# A closed-form solution to a model of two-sided, partial altruism

Abstract: This paper presents a closed-form characterization of the allocation of resources in an overlapping generations model of two-sided, partial altruism. Three assumptions are made: (i) parents and children play Markov strategies, (ii) utility takes the CRRA form, and (iii) the income of children is stochastic but proportional to the saving of parents. In families where children are rich relative to their parents, saving rates—measured as a function of the family's total resources—are higher than when children are poor relative to their parents. Income redistribution from the old to the young, therefore, leads to an increase in aggregate saving.

## Summary (1 min read)

### 1. INTRODUCTION

- Financial support from Banco de Portugal, Fundação Para a Ciência e a Tecnologia and Fundación Ramón Areces is gratefully acknowledged.
- Let us fix the child’s income and examine what happens as the parent’s income increases.

### 2.1. Preferences

- The environment is that of a standard OLG model with partial altruism [see Laitner (1988)].
- Each family member lives for two periods.
- In the following period, that child will raise her grandchild.
- Parent and child value each other’s utility but by less than they value their own.

### 2.2. A Dynasty

- Equations (5) and (6) characterize the preferences of old and young agents, respectively.
- Let us now turn to other aspects of the extended family.
- Parental income is assumed nonstochastic, for simplicity.
- Old agents in period t have income atR, where at represents assets accumulated from period t − 1, which yields the exogenous return R.6 Each agent moves in two adjacent periods.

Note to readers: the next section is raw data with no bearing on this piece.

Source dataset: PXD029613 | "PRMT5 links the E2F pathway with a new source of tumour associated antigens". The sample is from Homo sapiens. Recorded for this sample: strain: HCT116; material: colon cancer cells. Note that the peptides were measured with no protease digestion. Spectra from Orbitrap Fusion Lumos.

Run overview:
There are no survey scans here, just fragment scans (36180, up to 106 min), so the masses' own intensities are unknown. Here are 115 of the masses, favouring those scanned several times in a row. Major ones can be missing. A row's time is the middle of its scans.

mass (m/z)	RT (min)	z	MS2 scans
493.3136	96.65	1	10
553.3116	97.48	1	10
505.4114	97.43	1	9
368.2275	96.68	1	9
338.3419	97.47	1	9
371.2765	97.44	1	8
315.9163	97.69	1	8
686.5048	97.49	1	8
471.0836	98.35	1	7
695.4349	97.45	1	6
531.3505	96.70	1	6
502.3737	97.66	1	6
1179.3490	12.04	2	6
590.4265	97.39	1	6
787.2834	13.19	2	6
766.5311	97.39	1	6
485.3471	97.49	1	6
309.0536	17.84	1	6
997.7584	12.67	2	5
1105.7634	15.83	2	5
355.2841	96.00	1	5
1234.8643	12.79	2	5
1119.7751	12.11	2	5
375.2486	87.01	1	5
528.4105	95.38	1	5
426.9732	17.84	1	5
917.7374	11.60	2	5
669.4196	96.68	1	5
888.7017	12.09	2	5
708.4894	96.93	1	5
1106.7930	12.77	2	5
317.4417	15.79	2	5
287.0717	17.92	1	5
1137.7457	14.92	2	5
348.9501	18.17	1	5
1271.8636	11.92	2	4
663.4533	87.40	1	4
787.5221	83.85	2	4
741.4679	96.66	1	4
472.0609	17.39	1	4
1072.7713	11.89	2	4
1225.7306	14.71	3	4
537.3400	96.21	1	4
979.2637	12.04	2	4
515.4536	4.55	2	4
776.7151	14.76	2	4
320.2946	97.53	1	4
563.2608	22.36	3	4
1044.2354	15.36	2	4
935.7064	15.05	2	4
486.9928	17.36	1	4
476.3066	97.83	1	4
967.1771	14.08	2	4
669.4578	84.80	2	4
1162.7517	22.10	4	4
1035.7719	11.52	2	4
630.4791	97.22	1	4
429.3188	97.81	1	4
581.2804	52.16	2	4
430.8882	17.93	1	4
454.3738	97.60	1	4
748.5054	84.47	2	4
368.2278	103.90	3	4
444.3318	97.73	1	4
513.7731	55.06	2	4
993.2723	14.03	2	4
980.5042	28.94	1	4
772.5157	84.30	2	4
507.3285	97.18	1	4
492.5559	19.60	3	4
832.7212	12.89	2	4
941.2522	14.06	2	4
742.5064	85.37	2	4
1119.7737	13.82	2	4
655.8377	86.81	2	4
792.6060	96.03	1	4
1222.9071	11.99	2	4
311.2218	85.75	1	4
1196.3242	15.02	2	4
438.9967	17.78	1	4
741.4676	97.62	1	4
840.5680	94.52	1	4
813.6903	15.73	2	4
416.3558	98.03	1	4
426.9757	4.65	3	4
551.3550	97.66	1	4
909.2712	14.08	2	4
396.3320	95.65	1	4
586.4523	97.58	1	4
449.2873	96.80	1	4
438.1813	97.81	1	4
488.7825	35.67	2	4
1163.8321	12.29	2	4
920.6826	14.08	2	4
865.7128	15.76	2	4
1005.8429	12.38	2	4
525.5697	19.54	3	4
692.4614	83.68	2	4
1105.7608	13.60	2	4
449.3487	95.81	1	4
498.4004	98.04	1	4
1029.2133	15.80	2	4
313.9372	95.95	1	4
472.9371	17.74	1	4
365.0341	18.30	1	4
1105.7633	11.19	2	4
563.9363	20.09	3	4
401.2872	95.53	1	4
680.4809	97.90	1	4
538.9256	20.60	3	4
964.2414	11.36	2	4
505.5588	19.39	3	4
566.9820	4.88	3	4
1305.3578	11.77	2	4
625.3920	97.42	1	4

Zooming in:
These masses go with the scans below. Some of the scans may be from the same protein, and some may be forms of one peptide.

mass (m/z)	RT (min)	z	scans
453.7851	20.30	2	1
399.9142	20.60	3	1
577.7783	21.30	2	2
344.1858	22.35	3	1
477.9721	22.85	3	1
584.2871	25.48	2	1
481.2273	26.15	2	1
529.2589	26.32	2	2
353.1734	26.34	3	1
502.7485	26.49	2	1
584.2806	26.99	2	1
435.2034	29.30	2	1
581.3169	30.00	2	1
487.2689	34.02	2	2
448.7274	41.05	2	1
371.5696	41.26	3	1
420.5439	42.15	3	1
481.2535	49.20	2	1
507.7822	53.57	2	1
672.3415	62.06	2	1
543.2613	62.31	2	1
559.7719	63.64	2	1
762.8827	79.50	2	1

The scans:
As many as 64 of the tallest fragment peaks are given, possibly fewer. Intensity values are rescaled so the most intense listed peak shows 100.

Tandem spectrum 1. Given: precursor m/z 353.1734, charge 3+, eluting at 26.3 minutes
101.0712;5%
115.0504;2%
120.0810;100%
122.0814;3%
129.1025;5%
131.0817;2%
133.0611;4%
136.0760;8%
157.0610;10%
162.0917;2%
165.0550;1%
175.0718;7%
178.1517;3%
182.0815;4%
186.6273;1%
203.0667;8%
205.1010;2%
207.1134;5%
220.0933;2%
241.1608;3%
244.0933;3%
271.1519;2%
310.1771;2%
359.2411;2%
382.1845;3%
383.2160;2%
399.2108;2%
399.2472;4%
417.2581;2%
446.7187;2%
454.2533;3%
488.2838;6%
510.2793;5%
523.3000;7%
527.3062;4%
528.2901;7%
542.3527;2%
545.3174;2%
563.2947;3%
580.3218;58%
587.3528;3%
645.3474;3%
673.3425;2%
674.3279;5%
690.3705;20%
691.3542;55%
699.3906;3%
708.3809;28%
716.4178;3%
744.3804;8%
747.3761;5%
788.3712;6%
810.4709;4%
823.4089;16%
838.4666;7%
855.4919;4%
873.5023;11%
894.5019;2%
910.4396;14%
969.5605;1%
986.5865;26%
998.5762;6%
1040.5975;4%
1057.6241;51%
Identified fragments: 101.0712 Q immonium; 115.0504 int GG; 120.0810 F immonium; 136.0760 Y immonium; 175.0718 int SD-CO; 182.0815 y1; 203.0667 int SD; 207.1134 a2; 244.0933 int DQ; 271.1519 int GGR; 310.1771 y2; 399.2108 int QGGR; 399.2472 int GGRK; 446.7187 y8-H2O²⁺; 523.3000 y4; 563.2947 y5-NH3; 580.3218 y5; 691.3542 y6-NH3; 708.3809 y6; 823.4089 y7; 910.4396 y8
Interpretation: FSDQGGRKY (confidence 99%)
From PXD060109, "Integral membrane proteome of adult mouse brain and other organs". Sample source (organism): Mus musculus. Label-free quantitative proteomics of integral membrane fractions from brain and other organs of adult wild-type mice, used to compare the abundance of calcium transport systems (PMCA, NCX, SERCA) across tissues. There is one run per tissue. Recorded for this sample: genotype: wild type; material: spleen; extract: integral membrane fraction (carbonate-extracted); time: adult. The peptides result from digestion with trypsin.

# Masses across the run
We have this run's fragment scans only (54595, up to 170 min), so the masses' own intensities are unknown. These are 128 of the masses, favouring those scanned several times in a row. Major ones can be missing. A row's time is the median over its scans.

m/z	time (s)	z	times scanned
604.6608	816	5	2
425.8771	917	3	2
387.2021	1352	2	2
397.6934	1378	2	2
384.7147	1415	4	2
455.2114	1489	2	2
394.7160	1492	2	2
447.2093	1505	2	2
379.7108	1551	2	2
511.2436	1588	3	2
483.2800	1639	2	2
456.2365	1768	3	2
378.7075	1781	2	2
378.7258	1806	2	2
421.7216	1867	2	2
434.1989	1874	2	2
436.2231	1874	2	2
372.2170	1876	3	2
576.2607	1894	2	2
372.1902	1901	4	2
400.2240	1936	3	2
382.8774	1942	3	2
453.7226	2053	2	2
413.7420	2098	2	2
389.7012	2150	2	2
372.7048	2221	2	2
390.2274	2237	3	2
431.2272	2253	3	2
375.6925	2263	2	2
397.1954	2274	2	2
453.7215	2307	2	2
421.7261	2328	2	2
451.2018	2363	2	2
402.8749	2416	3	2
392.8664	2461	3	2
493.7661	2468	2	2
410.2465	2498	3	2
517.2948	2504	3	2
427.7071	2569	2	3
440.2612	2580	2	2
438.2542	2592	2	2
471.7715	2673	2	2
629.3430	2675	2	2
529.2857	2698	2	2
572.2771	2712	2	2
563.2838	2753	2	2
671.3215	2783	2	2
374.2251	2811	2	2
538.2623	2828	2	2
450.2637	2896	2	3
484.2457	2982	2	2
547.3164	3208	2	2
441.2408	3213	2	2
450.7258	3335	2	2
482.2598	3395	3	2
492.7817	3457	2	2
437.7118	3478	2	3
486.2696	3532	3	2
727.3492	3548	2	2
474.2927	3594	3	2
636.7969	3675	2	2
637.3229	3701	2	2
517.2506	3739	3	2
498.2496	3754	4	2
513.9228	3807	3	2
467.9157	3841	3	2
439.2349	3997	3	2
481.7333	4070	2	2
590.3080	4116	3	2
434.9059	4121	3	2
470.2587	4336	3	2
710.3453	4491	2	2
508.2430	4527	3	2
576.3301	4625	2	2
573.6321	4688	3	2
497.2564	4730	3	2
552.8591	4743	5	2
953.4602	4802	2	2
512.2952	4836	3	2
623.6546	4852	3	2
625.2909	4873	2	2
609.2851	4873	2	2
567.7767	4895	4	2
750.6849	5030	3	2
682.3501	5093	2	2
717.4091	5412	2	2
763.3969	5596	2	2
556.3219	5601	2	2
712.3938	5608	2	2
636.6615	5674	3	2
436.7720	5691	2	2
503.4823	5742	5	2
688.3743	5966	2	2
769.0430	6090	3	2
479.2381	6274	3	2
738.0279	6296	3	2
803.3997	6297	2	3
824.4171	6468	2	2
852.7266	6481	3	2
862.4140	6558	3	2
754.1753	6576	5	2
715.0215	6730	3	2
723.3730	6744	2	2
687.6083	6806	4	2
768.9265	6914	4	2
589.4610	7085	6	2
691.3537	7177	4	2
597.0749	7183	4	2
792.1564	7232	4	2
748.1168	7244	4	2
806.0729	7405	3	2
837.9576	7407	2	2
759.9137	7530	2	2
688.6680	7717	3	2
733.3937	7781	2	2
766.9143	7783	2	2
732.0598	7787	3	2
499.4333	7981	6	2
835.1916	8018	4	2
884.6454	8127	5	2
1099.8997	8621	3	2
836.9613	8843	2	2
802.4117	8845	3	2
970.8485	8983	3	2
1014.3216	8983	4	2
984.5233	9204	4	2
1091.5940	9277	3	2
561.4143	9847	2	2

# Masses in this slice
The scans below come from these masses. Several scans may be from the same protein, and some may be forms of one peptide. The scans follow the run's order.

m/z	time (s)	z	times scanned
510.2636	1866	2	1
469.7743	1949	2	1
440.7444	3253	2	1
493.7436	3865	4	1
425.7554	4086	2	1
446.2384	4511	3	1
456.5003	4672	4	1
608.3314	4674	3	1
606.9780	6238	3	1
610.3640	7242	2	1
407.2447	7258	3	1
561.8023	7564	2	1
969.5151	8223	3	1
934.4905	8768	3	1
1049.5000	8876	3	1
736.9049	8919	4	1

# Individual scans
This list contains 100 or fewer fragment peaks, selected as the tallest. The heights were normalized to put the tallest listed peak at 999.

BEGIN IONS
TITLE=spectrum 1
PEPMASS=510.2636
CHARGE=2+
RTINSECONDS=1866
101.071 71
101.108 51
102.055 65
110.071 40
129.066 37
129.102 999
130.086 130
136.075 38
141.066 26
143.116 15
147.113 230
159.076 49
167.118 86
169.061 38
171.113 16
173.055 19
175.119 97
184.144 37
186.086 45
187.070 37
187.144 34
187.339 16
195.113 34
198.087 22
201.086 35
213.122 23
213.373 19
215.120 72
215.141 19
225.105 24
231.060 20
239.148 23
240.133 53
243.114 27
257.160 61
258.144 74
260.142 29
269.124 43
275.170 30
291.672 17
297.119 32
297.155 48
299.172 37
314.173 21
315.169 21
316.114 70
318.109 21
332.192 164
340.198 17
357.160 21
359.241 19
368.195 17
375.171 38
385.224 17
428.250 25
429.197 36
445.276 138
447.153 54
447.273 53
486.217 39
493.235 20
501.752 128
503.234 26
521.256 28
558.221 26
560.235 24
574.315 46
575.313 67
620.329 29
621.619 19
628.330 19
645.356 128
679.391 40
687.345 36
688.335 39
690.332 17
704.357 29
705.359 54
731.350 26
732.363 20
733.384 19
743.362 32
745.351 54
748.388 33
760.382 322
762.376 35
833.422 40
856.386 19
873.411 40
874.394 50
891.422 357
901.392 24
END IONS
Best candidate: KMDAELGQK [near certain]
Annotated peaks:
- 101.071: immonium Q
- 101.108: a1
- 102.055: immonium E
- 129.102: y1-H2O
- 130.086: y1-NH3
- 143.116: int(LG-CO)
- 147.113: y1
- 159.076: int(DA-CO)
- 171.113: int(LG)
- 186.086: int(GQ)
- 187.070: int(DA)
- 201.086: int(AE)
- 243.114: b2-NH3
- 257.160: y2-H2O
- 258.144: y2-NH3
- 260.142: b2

- Both parent and child know the entire past history of endowment realizations, transfers, and asset accumulation decisions made by other dynasty members.

### 3. A PARAMETRIC EXAMPLE

- I assume that the income of the child is stochastic but proportional to her parent’s saving.
- When transfers are positive (either low or high realizations of the shock z), optimal consumption and savings are expressed as a constant fraction of the family’s total resources, a(R + z).
- In the no-transfer regime, saving rates are decreasing functions of λ, as this parameter also measures the intensity of altruism regarding the children of the current savers.

### 4. CONCLUSION

- The most important assumption in overcoming the typical breakdown of value-function concavity—a consequence of partial altruism—was the proportionality of parent’s and child’s income.
- Partial altruism suggests that accurate measurement of wealth inequality must take into account the degree of persistence of income across generations.
- This is trivially true of the parent’s own marginal utility from consumption.
- This modification would have no implications for Markov perfect strategies or the results of the parametric example of Section 3, and the simultaneous choice of transfers and savings is therefore maintained here.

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### "A closed-form solution to a model o..." refers background in this paper

...Models of the family are especially important in analyzing topics that involve resource redistribution across generations, such as the implementation of social security programs; altruism has been a recurrent paradigm in this context [see, e.g., Barro (1974), Becker (1974), Laitner (1979, 1988)]....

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### Additional excerpts

...Samuelson (1958)....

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